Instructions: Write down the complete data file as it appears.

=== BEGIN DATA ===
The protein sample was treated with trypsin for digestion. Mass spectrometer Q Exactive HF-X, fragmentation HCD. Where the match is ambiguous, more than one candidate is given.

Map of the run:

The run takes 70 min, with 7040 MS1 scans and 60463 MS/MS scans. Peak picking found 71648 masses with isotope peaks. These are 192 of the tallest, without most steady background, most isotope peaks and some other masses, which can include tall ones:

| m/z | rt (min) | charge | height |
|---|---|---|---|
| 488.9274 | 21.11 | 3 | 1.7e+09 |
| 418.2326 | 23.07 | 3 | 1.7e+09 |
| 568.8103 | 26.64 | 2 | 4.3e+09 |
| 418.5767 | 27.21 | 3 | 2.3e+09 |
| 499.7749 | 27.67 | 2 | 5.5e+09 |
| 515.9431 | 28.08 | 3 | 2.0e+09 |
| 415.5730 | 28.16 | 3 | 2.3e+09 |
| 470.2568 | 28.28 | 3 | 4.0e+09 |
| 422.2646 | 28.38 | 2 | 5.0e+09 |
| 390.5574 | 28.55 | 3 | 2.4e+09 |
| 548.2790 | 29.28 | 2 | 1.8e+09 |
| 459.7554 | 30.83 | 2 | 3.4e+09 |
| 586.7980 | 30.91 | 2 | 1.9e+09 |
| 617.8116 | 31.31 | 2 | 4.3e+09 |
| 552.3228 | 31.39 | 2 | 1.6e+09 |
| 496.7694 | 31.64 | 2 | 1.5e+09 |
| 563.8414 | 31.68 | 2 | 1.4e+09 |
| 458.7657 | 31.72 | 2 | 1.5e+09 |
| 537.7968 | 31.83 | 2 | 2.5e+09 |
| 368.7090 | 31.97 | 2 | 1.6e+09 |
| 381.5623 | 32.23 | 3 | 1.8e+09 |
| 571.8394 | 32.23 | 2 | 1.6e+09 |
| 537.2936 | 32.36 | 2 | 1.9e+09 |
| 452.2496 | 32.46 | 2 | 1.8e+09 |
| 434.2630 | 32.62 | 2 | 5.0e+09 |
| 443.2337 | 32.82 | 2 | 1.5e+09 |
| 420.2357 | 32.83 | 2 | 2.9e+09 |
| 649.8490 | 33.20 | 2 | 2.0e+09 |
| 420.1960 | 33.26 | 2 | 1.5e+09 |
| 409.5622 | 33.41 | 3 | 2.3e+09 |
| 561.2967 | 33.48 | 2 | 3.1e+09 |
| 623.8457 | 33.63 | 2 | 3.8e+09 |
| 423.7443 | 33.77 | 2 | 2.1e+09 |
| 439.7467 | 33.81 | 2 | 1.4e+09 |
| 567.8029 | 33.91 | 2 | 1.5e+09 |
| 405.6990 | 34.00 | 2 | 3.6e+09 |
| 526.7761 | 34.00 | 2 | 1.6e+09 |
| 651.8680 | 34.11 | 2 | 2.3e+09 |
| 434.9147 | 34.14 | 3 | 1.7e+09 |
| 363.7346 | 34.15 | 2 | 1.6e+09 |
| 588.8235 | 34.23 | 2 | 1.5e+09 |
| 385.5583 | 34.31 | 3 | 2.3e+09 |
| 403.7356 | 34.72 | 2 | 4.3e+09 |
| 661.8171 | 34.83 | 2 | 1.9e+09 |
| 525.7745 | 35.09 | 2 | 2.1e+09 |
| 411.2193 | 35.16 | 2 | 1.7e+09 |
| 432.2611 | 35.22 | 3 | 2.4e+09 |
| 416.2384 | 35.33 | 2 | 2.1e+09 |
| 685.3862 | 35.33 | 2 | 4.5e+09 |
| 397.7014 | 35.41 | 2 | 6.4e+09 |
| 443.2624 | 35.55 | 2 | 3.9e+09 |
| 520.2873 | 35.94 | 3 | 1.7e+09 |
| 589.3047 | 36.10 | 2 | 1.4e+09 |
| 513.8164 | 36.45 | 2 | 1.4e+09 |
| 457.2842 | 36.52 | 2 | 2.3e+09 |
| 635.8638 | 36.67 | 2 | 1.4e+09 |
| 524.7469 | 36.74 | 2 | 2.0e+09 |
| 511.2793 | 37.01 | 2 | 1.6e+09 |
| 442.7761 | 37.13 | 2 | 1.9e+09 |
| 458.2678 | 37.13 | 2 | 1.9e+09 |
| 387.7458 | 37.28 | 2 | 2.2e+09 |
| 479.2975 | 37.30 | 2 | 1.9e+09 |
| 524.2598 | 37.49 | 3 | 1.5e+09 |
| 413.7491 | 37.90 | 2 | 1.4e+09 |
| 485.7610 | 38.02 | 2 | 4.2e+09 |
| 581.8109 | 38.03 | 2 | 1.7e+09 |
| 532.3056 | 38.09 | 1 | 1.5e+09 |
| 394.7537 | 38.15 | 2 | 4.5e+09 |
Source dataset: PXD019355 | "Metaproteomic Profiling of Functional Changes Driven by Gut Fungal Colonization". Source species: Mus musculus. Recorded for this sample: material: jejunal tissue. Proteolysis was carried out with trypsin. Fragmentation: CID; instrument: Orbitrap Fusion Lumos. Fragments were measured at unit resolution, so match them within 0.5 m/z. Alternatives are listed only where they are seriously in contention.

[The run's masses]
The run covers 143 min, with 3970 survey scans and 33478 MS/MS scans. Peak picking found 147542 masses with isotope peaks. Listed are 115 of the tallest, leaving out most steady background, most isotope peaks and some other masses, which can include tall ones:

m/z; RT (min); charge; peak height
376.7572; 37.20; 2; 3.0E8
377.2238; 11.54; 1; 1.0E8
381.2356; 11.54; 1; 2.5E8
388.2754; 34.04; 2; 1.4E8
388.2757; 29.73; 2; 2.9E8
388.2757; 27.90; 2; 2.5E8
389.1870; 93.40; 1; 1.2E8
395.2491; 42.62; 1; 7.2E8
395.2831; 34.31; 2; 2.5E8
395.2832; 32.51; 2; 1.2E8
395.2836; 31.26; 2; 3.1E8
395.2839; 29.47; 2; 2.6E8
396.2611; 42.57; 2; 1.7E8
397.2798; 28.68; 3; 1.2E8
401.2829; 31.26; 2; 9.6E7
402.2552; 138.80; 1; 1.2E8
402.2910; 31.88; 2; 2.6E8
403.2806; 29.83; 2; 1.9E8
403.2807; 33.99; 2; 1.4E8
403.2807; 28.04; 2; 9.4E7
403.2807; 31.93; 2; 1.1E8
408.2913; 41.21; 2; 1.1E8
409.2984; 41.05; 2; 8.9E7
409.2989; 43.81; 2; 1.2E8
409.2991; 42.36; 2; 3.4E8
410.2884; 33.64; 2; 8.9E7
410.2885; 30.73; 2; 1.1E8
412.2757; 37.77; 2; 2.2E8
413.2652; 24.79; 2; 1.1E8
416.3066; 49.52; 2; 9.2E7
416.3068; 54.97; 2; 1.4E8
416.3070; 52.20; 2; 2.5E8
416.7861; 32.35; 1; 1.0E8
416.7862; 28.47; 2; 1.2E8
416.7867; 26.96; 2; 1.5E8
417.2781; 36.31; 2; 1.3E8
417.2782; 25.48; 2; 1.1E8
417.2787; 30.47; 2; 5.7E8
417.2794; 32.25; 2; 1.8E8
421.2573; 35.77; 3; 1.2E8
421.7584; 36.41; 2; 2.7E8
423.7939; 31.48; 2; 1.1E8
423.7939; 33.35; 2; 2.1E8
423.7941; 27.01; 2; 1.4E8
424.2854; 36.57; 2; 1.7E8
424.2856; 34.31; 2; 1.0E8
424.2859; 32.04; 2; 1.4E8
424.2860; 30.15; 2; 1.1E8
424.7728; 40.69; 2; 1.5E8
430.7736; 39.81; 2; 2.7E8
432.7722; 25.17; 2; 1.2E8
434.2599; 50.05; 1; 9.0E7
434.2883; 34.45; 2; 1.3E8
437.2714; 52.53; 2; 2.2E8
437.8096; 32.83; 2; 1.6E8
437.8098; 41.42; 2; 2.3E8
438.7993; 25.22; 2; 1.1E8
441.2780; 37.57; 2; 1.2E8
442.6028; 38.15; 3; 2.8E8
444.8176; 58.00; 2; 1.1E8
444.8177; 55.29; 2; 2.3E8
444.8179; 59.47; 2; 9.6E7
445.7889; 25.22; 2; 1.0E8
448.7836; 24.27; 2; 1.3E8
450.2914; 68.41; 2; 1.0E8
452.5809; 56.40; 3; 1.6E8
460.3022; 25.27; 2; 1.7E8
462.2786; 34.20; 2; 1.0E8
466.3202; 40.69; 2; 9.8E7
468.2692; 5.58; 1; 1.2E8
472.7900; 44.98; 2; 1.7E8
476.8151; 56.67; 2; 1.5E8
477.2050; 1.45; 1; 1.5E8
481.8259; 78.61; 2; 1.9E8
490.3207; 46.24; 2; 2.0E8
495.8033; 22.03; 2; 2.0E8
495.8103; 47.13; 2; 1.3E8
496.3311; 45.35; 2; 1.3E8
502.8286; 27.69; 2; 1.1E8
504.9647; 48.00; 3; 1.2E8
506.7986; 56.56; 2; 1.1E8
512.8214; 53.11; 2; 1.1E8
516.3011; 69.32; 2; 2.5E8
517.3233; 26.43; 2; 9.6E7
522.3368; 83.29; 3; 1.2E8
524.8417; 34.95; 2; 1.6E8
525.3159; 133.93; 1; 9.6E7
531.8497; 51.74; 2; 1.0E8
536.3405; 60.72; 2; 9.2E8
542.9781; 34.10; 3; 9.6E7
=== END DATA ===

The protein sample was treated with trypsin for digestion. Mass spectrometer Q Exactive HF-X, fragmentation HCD. Where the match is ambiguous, more than one candidate is given.

Map of the run:

The run takes 70 min, with 7040 MS1 scans and 60463 MS/MS scans. Peak picking found 71648 masses with isotope peaks. These are 192 of the tallest, without most steady background, most isotope peaks and some other masses, which can include tall ones:

| m/z | rt (min) | charge | height |
|---|---|---|---|
| 488.9274 | 21.11 | 3 | 1.7e+09 |
| 418.2326 | 23.07 | 3 | 1.7e+09 |
| 568.8103 | 26.64 | 2 | 4.3e+09 |
| 418.5767 | 27.21 | 3 | 2.3e+09 |
| 499.7749 | 27.67 | 2 | 5.5e+09 |
| 515.9431 | 28.08 | 3 | 2.0e+09 |
| 415.5730 | 28.16 | 3 | 2.3e+09 |
| 470.2568 | 28.28 | 3 | 4.0e+09 |
| 422.2646 | 28.38 | 2 | 5.0e+09 |
| 390.5574 | 28.55 | 3 | 2.4e+09 |
| 548.2790 | 29.28 | 2 | 1.8e+09 |
| 459.7554 | 30.83 | 2 | 3.4e+09 |
| 586.7980 | 30.91 | 2 | 1.9e+09 |
| 617.8116 | 31.31 | 2 | 4.3e+09 |
| 552.3228 | 31.39 | 2 | 1.6e+09 |
| 496.7694 | 31.64 | 2 | 1.5e+09 |
| 563.8414 | 31.68 | 2 | 1.4e+09 |
| 458.7657 | 31.72 | 2 | 1.5e+09 |
| 537.7968 | 31.83 | 2 | 2.5e+09 |
| 368.7090 | 31.97 | 2 | 1.6e+09 |
| 381.5623 | 32.23 | 3 | 1.8e+09 |
| 571.8394 | 32.23 | 2 | 1.6e+09 |
| 537.2936 | 32.36 | 2 | 1.9e+09 |
| 452.2496 | 32.46 | 2 | 1.8e+09 |
| 434.2630 | 32.62 | 2 | 5.0e+09 |
| 443.2337 | 32.82 | 2 | 1.5e+09 |
| 420.2357 | 32.83 | 2 | 2.9e+09 |
| 649.8490 | 33.20 | 2 | 2.0e+09 |
| 420.1960 | 33.26 | 2 | 1.5e+09 |
| 409.5622 | 33.41 | 3 | 2.3e+09 |
| 561.2967 | 33.48 | 2 | 3.1e+09 |
| 623.8457 | 33.63 | 2 | 3.8e+09 |
| 423.7443 | 33.77 | 2 | 2.1e+09 |
| 439.7467 | 33.81 | 2 | 1.4e+09 |
| 567.8029 | 33.91 | 2 | 1.5e+09 |
| 405.6990 | 34.00 | 2 | 3.6e+09 |
| 526.7761 | 34.00 | 2 | 1.6e+09 |
| 651.8680 | 34.11 | 2 | 2.3e+09 |
| 434.9147 | 34.14 | 3 | 1.7e+09 |
| 363.7346 | 34.15 | 2 | 1.6e+09 |
| 588.8235 | 34.23 | 2 | 1.5e+09 |
| 385.5583 | 34.31 | 3 | 2.3e+09 |
| 403.7356 | 34.72 | 2 | 4.3e+09 |
| 661.8171 | 34.83 | 2 | 1.9e+09 |
| 525.7745 | 35.09 | 2 | 2.1e+09 |
| 411.2193 | 35.16 | 2 | 1.7e+09 |
| 432.2611 | 35.22 | 3 | 2.4e+09 |
| 416.2384 | 35.33 | 2 | 2.1e+09 |
| 685.3862 | 35.33 | 2 | 4.5e+09 |
| 397.7014 | 35.41 | 2 | 6.4e+09 |
| 443.2624 | 35.55 | 2 | 3.9e+09 |
| 520.2873 | 35.94 | 3 | 1.7e+09 |
| 589.3047 | 36.10 | 2 | 1.4e+09 |
| 513.8164 | 36.45 | 2 | 1.4e+09 |
| 457.2842 | 36.52 | 2 | 2.3e+09 |
| 635.8638 | 36.67 | 2 | 1.4e+09 |
| 524.7469 | 36.74 | 2 | 2.0e+09 |
| 511.2793 | 37.01 | 2 | 1.6e+09 |
| 442.7761 | 37.13 | 2 | 1.9e+09 |
| 458.2678 | 37.13 | 2 | 1.9e+09 |
| 387.7458 | 37.28 | 2 | 2.2e+09 |
| 479.2975 | 37.30 | 2 | 1.9e+09 |
| 524.2598 | 37.49 | 3 | 1.5e+09 |
| 413.7491 | 37.90 | 2 | 1.4e+09 |
| 485.7610 | 38.02 | 2 | 4.2e+09 |
| 581.8109 | 38.03 | 2 | 1.7e+09 |
| 532.3056 | 38.09 | 1 | 1.5e+09 |
| 394.7537 | 38.15 | 2 | 4.5e+09 |
Source dataset: PXD019355 | "Metaproteomic Profiling of Functional Changes Driven by Gut Fungal Colonization". Source species: Mus musculus. Recorded for this sample: material: jejunal tissue. Proteolysis was carried out with trypsin. Fragmentation: CID; instrument: Orbitrap Fusion Lumos. Fragments were measured at unit resolution, so match them within 0.5 m/z. Alternatives are listed only where they are seriously in contention.

[The run's masses]
The run covers 143 min, with 3970 survey scans and 33478 MS/MS scans. Peak picking found 147542 masses with isotope peaks. Listed are 115 of the tallest, leaving out most steady background, most isotope peaks and some other masses, which can include tall ones:

m/z; RT (min); charge; peak height
376.7572; 37.20; 2; 3.0E8
377.2238; 11.54; 1; 1.0E8
381.2356; 11.54; 1; 2.5E8
388.2754; 34.04; 2; 1.4E8
388.2757; 29.73; 2; 2.9E8
388.2757; 27.90; 2; 2.5E8
389.1870; 93.40; 1; 1.2E8
395.2491; 42.62; 1; 7.2E8
395.2831; 34.31; 2; 2.5E8
395.2832; 32.51; 2; 1.2E8
395.2836; 31.26; 2; 3.1E8
395.2839; 29.47; 2; 2.6E8
396.2611; 42.57; 2; 1.7E8
397.2798; 28.68; 3; 1.2E8
401.2829; 31.26; 2; 9.6E7
402.2552; 138.80; 1; 1.2E8
402.2910; 31.88; 2; 2.6E8
403.2806; 29.83; 2; 1.9E8
403.2807; 33.99; 2; 1.4E8
403.2807; 28.04; 2; 9.4E7
403.2807; 31.93; 2; 1.1E8
408.2913; 41.21; 2; 1.1E8
409.2984; 41.05; 2; 8.9E7
409.2989; 43.81; 2; 1.2E8
409.2991; 42.36; 2; 3.4E8
410.2884; 33.64; 2; 8.9E7
410.2885; 30.73; 2; 1.1E8
412.2757; 37.77; 2; 2.2E8
413.2652; 24.79; 2; 1.1E8
416.3066; 49.52; 2; 9.2E7
416.3068; 54.97; 2; 1.4E8
416.3070; 52.20; 2; 2.5E8
416.7861; 32.35; 1; 1.0E8
416.7862; 28.47; 2; 1.2E8
416.7867; 26.96; 2; 1.5E8
417.2781; 36.31; 2; 1.3E8
417.2782; 25.48; 2; 1.1E8
417.2787; 30.47; 2; 5.7E8
417.2794; 32.25; 2; 1.8E8
421.2573; 35.77; 3; 1.2E8
421.7584; 36.41; 2; 2.7E8
423.7939; 31.48; 2; 1.1E8
423.7939; 33.35; 2; 2.1E8
423.7941; 27.01; 2; 1.4E8
424.2854; 36.57; 2; 1.7E8
424.2856; 34.31; 2; 1.0E8
424.2859; 32.04; 2; 1.4E8
424.2860; 30.15; 2; 1.1E8
424.7728; 40.69; 2; 1.5E8
430.7736; 39.81; 2; 2.7E8
432.7722; 25.17; 2; 1.2E8
434.2599; 50.05; 1; 9.0E7
434.2883; 34.45; 2; 1.3E8
437.2714; 52.53; 2; 2.2E8
437.8096; 32.83; 2; 1.6E8
437.8098; 41.42; 2; 2.3E8
438.7993; 25.22; 2; 1.1E8
441.2780; 37.57; 2; 1.2E8
442.6028; 38.15; 3; 2.8E8
444.8176; 58.00; 2; 1.1E8
444.8177; 55.29; 2; 2.3E8
444.8179; 59.47; 2; 9.6E7
445.7889; 25.22; 2; 1.0E8
448.7836; 24.27; 2; 1.3E8
450.2914; 68.41; 2; 1.0E8
452.5809; 56.40; 3; 1.6E8
460.3022; 25.27; 2; 1.7E8
462.2786; 34.20; 2; 1.0E8
466.3202; 40.69; 2; 9.8E7
468.2692; 5.58; 1; 1.2E8
472.7900; 44.98; 2; 1.7E8
476.8151; 56.67; 2; 1.5E8
477.2050; 1.45; 1; 1.5E8
481.8259; 78.61; 2; 1.9E8
490.3207; 46.24; 2; 2.0E8
495.8033; 22.03; 2; 2.0E8
495.8103; 47.13; 2; 1.3E8
496.3311; 45.35; 2; 1.3E8
502.8286; 27.69; 2; 1.1E8
504.9647; 48.00; 3; 1.2E8
506.7986; 56.56; 2; 1.1E8
512.8214; 53.11; 2; 1.1E8
516.3011; 69.32; 2; 2.5E8
517.3233; 26.43; 2; 9.6E7
522.3368; 83.29; 3; 1.2E8
524.8417; 34.95; 2; 1.6E8
525.3159; 133.93; 1; 9.6E7
531.8497; 51.74; 2; 1.0E8
536.3405; 60.72; 2; 9.2E8
542.9781; 34.10; 3; 9.6E7